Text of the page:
- Sonnar 85 (at f 2 , no contest with the Summicron 90... but I haven't the Cron apo asph...

)

- Olympia Sonnar 250 : I confess that if the "new M" will have some way of focusing not tied to the classic RF... the possible capability to mount this fantastic tele could be one of the main reasons to convince me to buy...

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Guest Ornello
There's a thread in the Customer forum asking if Leica ever made a bad lens, and the general feeling seems to be that they didn't (unless you count individual examples that escaped quality control).

 

But what about the Leitz/Leica lenses that have been inferior to their contemporary competition from other makers (e.g. Summar/Sonnar?). Any suggestions?

 

It depends on the era, but generally since the mid to late 1960s Leitz has pulled ahead of the pack. There were numerous lenses available for the Alpa in the 1960s, from various manufacturers, that were excellent. All lenses have improved dramatically since the mid-1960s.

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Hello Everybody,

 

There is also the long forgotten Minolta 250mm F5.6 - T8.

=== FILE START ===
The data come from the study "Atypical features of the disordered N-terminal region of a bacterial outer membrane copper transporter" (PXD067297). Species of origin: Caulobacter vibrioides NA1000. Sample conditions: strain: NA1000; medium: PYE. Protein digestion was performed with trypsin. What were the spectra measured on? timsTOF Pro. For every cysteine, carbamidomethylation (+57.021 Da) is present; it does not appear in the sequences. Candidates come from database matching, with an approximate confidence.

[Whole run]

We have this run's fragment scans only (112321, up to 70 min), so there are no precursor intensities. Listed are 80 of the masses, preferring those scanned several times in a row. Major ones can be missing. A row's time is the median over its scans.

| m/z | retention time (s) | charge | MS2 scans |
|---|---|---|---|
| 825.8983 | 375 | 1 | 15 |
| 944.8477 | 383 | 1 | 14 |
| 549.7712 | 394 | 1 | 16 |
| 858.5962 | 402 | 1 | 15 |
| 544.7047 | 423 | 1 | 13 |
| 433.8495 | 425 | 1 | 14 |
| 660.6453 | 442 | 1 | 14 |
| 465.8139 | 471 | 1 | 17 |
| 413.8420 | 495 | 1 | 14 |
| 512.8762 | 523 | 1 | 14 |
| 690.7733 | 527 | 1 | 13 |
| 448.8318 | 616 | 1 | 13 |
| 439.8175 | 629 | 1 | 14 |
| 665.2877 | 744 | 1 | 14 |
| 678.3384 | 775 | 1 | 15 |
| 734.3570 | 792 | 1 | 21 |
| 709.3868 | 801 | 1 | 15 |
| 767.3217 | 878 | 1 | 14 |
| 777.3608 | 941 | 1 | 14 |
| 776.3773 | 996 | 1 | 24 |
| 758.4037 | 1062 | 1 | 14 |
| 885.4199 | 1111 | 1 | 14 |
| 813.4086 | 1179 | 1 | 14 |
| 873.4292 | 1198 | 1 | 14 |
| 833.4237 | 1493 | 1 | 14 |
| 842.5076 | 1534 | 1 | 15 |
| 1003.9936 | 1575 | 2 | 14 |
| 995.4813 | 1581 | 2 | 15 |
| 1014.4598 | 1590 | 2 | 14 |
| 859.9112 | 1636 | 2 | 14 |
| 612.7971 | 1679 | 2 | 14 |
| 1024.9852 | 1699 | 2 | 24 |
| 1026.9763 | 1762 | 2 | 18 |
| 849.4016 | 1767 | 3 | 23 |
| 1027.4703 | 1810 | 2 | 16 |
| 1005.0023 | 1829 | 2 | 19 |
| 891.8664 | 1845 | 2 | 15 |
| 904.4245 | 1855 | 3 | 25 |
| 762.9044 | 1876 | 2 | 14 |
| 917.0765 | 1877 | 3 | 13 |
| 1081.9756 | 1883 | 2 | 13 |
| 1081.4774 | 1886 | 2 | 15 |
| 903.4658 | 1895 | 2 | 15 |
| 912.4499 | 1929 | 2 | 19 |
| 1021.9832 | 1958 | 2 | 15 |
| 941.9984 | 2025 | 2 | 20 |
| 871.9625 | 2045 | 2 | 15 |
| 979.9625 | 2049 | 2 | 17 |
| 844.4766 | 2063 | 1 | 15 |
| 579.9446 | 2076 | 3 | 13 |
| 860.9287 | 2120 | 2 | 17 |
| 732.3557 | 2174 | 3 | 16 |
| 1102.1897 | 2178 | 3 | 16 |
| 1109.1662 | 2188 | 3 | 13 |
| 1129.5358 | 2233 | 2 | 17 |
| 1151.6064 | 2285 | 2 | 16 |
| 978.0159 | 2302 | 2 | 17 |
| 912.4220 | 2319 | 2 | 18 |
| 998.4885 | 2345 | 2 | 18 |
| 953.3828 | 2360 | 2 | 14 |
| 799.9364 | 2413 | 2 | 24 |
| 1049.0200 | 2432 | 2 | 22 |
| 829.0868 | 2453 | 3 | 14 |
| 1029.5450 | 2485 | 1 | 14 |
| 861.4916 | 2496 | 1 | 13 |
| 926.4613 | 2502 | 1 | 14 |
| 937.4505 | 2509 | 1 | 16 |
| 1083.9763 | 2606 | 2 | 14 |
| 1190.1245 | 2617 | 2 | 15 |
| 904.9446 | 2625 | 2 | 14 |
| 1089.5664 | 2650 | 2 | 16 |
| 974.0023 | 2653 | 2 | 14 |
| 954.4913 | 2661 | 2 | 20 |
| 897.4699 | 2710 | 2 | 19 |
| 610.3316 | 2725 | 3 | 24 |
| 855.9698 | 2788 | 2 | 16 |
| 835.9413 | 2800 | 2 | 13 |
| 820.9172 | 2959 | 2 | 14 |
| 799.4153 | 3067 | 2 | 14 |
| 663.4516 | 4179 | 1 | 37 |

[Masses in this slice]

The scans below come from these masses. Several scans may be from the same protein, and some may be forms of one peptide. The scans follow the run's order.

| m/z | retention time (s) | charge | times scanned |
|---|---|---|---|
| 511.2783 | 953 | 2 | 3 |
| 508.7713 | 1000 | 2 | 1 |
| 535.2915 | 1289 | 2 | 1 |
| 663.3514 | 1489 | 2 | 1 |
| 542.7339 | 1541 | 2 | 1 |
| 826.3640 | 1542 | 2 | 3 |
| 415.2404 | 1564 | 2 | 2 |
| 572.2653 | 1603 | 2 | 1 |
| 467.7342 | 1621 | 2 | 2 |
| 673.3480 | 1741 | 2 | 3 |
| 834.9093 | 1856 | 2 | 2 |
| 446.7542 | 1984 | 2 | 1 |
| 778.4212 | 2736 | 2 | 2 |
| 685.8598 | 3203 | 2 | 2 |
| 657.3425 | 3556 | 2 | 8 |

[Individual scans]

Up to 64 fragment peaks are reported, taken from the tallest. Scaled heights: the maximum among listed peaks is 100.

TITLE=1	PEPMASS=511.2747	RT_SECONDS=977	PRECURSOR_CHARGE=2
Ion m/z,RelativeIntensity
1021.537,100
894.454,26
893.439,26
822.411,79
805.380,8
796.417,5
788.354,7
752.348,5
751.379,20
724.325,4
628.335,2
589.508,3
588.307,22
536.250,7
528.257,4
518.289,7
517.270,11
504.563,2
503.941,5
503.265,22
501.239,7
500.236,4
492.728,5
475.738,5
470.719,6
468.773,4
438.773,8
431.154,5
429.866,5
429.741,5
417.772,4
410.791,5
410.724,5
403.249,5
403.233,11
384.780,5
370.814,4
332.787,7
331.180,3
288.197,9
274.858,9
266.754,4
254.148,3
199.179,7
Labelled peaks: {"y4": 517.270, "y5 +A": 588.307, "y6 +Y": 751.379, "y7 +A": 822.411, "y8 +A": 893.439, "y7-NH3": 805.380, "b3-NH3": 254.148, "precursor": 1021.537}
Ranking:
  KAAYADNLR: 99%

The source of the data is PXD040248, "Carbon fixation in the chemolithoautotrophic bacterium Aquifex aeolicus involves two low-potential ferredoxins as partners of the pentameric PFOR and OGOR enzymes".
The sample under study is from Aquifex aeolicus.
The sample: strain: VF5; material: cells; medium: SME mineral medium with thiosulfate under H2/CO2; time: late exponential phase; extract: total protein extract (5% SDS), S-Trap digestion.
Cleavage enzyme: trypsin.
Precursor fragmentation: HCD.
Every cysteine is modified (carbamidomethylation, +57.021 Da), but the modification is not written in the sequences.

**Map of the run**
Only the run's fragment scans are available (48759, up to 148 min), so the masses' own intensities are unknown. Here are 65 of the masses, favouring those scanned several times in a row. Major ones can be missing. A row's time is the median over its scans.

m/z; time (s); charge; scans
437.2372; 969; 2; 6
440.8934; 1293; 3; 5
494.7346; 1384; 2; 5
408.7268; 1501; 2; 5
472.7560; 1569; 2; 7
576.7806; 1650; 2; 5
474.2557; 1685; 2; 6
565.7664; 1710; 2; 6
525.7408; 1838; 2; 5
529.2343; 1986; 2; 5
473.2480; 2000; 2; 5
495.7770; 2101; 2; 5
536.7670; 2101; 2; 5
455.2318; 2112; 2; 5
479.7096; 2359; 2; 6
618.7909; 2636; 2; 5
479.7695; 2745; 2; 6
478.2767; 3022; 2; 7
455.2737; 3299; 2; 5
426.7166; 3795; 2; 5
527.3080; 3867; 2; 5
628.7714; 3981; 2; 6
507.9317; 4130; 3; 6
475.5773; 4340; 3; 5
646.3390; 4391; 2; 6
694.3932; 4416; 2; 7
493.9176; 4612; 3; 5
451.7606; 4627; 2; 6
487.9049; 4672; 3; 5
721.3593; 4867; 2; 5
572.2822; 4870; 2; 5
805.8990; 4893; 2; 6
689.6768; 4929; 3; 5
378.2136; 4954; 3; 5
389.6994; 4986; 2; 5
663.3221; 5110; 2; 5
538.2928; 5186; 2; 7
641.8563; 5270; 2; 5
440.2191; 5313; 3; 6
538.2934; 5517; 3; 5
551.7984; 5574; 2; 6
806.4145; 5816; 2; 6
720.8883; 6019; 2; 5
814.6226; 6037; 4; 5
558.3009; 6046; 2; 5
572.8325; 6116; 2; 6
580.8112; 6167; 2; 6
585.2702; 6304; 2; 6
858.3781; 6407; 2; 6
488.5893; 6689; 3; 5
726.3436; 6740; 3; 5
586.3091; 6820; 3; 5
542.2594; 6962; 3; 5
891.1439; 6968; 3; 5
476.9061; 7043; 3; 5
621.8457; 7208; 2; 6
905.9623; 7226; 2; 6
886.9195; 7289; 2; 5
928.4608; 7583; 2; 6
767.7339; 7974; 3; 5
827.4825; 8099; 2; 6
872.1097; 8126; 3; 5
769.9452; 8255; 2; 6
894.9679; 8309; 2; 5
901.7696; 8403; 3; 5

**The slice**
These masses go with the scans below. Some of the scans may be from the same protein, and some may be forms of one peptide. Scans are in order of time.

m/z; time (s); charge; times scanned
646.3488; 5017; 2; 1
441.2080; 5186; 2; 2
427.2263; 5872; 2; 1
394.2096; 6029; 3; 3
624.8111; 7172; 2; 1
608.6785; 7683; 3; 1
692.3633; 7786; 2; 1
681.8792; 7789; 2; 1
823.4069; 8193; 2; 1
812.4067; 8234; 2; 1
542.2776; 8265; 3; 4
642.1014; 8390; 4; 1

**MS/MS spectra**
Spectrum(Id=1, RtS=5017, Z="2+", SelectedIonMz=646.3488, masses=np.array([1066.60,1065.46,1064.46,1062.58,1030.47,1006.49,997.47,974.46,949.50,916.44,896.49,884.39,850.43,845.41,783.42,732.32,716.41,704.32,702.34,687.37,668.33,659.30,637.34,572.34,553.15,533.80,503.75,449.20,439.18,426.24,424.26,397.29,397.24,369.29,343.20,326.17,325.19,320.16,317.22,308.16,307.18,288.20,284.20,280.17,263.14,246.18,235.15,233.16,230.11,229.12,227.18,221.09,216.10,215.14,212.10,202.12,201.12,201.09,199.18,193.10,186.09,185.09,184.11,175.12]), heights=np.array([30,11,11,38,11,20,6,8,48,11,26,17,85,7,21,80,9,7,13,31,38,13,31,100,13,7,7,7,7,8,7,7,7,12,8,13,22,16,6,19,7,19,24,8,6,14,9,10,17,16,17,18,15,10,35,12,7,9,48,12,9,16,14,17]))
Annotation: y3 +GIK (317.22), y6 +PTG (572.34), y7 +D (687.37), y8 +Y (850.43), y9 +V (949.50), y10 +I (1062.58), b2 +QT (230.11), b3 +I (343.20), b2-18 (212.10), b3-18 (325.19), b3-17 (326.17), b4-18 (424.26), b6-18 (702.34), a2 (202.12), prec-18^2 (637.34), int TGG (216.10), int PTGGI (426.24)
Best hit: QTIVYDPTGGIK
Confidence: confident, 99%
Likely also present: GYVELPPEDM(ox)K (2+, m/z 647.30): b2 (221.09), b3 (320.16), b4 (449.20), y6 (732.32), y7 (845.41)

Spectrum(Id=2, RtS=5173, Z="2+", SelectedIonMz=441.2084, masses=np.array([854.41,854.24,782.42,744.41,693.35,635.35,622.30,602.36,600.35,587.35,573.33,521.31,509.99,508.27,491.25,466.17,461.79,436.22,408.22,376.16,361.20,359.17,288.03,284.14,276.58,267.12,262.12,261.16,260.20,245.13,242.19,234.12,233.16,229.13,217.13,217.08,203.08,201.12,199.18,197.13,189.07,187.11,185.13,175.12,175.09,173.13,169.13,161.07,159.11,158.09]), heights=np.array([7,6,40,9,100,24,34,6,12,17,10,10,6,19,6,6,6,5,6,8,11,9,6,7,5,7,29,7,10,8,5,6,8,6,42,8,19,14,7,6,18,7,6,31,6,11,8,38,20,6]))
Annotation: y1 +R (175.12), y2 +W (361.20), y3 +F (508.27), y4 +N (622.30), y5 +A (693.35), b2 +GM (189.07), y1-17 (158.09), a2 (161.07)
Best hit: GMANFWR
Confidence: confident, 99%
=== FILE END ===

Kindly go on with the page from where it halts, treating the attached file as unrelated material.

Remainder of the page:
Tack sharp.

 

A lens basically the same dimensions as the current 75mm Summicron while only 2/3d's the weight. Covering 10 degrees instead of 32.

 

A 250 is a lens of limited use but when you need it it can be very handy. Especially if it is the dimensions of a 75/2 & is only 2/3d's the weight. The effective aperture can be quite useful especially if you keep in mind Andy Barton's observation that often in taking a photo 2 of the most important components are to "use F8 & be there". Such a small light lens facilitates both.

 

Best Regards,

 

Michael

Edited by Michael Geschlecht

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Guest Ornello
Hello Ornello,

 

A 135mm Tele-Elmar is a 1965 design which by the standards of today is not such a slouch. Not too bad as a macro lens either. By today's standards.

 

Best Regards,

 

Michael

 

 

Of course, the most significant improvements have been in the more extreme focal lengths and higher speeds.